Speaking of money, the population of the U.S. currently stands somewhere around 300 million. Roughly, public spending on education at all levels of government is approaching $1 trillion per annum. Assuming about 100 million students at all educational levels, that averages to about $10,000 per year per student. Let’s assume some egregious errors in this data and cut that number in half: $5,000. Assuming many of these students are probably part-timers at best, the actual amount of tax money spent per student per year is borderline grotesque.
The irony is that advocates of STEM education—particularly those who cite the benefits of technology—should recognize the amazing availability of free or nearly free educational information on the Internet. Even paid services are relatively inexpensive compared with the bloated government-controlled education system.
Case in point: I studied physics in college (BS) and electrical engineering in graduate school (MS and PhD), so I know a little about a couple STEM fields (no pun intended). While browsing some related materials on YouTube, I found a series of university-level lectures on electricity and magnetism by an MIT professor. I also found supplementary materials for the entire course available for free through MIT’s OpenCourseWare site. Having received extensive training in the subject, I found this particular course to be stellar in its presentation and focus on fundamental concepts.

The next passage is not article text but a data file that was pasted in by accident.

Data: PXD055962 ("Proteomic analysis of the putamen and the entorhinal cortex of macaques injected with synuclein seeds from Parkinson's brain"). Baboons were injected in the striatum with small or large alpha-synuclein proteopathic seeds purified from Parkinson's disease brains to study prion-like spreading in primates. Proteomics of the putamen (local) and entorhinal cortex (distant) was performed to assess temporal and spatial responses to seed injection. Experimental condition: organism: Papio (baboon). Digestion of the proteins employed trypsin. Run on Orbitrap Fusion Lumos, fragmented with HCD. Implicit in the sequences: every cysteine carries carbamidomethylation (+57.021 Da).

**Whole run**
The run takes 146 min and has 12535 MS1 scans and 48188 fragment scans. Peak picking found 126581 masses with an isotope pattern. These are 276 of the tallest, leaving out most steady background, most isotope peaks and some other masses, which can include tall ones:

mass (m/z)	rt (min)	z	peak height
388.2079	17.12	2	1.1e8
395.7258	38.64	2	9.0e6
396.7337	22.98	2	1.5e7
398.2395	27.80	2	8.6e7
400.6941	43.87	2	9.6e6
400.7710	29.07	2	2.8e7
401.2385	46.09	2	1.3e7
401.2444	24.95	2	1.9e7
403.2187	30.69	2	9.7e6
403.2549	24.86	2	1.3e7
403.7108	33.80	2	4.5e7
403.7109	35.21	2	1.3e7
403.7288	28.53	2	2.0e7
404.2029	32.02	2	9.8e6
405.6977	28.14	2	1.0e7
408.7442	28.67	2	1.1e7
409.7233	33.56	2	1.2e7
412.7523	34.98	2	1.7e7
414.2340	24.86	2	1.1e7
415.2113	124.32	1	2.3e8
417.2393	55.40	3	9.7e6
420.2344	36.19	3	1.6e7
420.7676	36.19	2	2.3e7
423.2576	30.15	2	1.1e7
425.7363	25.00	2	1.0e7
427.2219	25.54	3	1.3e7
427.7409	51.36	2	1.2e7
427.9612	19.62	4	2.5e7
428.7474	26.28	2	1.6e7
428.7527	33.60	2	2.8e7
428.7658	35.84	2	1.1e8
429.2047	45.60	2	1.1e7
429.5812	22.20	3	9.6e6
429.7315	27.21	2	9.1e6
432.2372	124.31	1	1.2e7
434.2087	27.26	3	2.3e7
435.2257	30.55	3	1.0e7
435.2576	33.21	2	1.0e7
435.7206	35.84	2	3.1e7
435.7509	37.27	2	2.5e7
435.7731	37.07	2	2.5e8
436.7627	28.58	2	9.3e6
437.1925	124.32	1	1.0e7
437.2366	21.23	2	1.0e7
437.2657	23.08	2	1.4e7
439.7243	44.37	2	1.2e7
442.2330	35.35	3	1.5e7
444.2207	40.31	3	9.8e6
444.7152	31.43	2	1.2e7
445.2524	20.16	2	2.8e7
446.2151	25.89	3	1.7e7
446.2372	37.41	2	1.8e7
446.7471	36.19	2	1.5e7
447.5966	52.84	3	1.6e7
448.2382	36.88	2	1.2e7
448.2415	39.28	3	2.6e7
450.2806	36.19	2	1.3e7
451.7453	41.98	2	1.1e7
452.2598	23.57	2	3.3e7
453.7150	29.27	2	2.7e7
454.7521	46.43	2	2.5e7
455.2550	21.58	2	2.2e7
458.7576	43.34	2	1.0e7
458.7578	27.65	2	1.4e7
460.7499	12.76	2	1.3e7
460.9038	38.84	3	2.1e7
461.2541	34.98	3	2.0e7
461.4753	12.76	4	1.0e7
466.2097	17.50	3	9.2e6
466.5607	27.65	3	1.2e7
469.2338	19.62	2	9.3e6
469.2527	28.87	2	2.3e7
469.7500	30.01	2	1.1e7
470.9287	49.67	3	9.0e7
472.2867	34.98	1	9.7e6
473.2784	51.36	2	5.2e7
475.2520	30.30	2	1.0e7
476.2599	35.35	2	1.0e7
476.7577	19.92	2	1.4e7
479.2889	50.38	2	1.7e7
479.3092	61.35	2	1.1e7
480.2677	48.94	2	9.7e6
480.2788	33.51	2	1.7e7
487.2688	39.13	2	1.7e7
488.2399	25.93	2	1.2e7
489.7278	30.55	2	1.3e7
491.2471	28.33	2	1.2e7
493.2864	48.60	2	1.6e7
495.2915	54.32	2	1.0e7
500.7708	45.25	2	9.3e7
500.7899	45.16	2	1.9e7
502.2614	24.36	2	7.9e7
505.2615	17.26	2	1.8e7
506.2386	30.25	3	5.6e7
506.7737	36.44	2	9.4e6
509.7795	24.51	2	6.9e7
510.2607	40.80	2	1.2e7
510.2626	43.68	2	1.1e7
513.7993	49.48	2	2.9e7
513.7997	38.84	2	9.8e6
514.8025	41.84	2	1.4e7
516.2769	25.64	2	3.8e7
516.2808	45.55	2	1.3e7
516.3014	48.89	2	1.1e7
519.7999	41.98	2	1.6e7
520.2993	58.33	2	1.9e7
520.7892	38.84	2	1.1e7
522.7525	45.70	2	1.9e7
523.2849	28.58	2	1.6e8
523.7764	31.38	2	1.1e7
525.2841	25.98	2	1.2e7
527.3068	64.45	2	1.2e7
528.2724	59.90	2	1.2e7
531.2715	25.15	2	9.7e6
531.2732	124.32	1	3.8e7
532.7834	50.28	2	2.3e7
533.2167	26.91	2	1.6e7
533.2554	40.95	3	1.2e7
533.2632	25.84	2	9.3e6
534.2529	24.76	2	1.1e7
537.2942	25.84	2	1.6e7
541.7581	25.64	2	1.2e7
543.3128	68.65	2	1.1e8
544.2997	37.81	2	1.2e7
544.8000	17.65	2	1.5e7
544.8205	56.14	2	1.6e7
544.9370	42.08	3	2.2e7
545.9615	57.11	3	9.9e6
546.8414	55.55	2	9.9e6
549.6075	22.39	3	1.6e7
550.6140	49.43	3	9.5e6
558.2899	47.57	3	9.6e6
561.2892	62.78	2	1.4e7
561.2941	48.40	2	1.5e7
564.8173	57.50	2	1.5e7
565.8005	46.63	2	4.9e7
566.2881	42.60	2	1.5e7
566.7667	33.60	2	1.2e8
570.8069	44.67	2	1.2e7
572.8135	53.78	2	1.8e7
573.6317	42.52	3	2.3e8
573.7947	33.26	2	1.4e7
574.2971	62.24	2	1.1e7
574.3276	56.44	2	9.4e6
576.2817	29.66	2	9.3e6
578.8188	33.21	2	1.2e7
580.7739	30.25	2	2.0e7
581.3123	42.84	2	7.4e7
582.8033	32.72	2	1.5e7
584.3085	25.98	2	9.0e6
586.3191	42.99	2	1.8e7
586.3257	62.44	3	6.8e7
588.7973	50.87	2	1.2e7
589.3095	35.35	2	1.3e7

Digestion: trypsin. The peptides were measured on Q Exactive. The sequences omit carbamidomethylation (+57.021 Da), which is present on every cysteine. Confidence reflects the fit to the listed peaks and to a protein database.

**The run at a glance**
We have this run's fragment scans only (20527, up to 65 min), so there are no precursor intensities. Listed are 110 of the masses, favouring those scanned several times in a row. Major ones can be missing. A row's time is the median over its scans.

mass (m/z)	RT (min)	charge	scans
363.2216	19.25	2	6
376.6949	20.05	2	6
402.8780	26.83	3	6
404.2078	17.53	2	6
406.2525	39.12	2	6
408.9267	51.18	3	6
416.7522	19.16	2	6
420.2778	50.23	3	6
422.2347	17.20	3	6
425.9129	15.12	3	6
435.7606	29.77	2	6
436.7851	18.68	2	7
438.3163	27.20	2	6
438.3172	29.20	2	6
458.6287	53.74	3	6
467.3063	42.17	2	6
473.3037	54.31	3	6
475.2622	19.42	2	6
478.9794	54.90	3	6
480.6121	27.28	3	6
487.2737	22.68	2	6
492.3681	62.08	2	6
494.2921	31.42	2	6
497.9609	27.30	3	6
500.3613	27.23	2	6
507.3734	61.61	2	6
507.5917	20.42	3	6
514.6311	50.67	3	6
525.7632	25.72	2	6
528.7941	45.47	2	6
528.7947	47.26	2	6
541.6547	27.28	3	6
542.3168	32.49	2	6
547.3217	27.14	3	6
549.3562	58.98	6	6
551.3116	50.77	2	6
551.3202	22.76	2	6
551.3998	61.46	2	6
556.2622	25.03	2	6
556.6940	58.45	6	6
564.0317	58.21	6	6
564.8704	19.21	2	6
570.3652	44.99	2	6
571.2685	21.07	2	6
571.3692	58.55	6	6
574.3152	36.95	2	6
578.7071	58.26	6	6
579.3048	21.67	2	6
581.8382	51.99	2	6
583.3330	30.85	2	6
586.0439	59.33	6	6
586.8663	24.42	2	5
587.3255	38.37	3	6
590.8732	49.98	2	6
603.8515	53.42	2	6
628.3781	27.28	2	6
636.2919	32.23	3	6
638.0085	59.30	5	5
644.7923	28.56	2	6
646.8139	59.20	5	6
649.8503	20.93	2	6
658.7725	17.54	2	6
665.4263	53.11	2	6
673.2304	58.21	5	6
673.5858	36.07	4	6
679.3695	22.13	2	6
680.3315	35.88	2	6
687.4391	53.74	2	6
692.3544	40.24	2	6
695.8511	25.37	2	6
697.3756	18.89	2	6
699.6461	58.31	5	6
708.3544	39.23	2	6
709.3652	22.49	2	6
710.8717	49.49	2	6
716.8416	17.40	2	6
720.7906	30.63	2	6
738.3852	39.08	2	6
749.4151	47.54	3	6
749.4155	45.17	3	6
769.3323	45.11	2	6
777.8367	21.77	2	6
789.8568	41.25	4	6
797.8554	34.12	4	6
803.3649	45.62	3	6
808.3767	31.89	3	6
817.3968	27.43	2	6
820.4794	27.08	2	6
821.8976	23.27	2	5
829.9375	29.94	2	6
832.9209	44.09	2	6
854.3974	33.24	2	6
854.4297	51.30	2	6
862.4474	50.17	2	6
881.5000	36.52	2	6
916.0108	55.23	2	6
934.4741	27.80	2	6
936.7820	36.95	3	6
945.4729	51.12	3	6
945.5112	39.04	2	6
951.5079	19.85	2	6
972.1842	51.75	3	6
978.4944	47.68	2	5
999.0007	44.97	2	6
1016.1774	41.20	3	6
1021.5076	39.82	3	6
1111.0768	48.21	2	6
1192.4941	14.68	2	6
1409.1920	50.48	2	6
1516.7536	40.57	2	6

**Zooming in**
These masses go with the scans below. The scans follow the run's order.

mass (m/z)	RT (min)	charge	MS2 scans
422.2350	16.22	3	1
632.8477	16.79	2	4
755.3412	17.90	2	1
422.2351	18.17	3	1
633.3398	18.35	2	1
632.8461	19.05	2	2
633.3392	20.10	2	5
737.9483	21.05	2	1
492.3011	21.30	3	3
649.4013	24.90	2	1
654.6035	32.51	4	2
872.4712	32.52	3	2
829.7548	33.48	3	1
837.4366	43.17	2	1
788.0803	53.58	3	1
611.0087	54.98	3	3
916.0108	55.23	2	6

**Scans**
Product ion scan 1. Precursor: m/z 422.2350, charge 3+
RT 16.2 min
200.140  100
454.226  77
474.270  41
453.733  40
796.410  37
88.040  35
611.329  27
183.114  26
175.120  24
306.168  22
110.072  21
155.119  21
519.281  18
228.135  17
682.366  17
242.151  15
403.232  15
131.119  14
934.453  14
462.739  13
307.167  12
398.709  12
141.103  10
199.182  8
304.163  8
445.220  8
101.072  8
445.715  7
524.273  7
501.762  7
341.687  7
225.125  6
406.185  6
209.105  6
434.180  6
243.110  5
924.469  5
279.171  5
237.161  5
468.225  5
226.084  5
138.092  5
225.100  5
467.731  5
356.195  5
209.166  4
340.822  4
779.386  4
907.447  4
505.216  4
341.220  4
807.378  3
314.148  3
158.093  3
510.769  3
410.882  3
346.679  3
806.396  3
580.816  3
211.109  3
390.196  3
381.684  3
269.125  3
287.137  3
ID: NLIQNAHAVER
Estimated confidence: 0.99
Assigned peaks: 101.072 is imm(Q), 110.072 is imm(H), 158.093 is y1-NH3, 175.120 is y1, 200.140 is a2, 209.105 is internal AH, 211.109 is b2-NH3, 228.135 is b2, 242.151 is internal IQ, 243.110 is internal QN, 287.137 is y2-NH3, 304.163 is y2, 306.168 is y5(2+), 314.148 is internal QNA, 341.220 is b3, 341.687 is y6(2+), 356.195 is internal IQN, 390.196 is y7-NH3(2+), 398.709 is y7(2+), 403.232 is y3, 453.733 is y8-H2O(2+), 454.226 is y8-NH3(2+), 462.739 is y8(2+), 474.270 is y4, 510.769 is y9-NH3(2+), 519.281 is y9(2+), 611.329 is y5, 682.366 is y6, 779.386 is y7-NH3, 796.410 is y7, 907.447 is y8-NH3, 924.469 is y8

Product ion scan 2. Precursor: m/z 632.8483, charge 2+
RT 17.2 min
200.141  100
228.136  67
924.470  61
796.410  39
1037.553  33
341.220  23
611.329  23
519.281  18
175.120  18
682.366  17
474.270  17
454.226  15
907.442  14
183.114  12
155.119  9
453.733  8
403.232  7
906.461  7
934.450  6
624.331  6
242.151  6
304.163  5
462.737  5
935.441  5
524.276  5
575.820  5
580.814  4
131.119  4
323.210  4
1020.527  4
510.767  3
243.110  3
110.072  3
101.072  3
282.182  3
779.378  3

Thus, apart from the cost of a book or two (maybe), nothing stands in the way of a student experiencing a high-quality course in one of the difficult subjects at the heart of STEM. Essentially, it’s free. Other topics are likewise covered in a similar manner by other professors from other universities. Imagine, in light of such amazing resources, how far that $5,000 in government spending could go, particularly when that sum isn’t whittled away by bureaucratic expenses.
School as Microcosm of Surveillance State
The broad government surveillance of electronic communications is naturally mimicked in the government education system, from metal detectors to iris scanners to GPS/RFID tracking and more. But it’s worse: the pettiness (“zero-tolerance” policies) and obsession with one-size-fits-all standards also show a complete lack of common sense and even basic critical thinking skills—something that is therefore, and not surprisingly, absent from many students.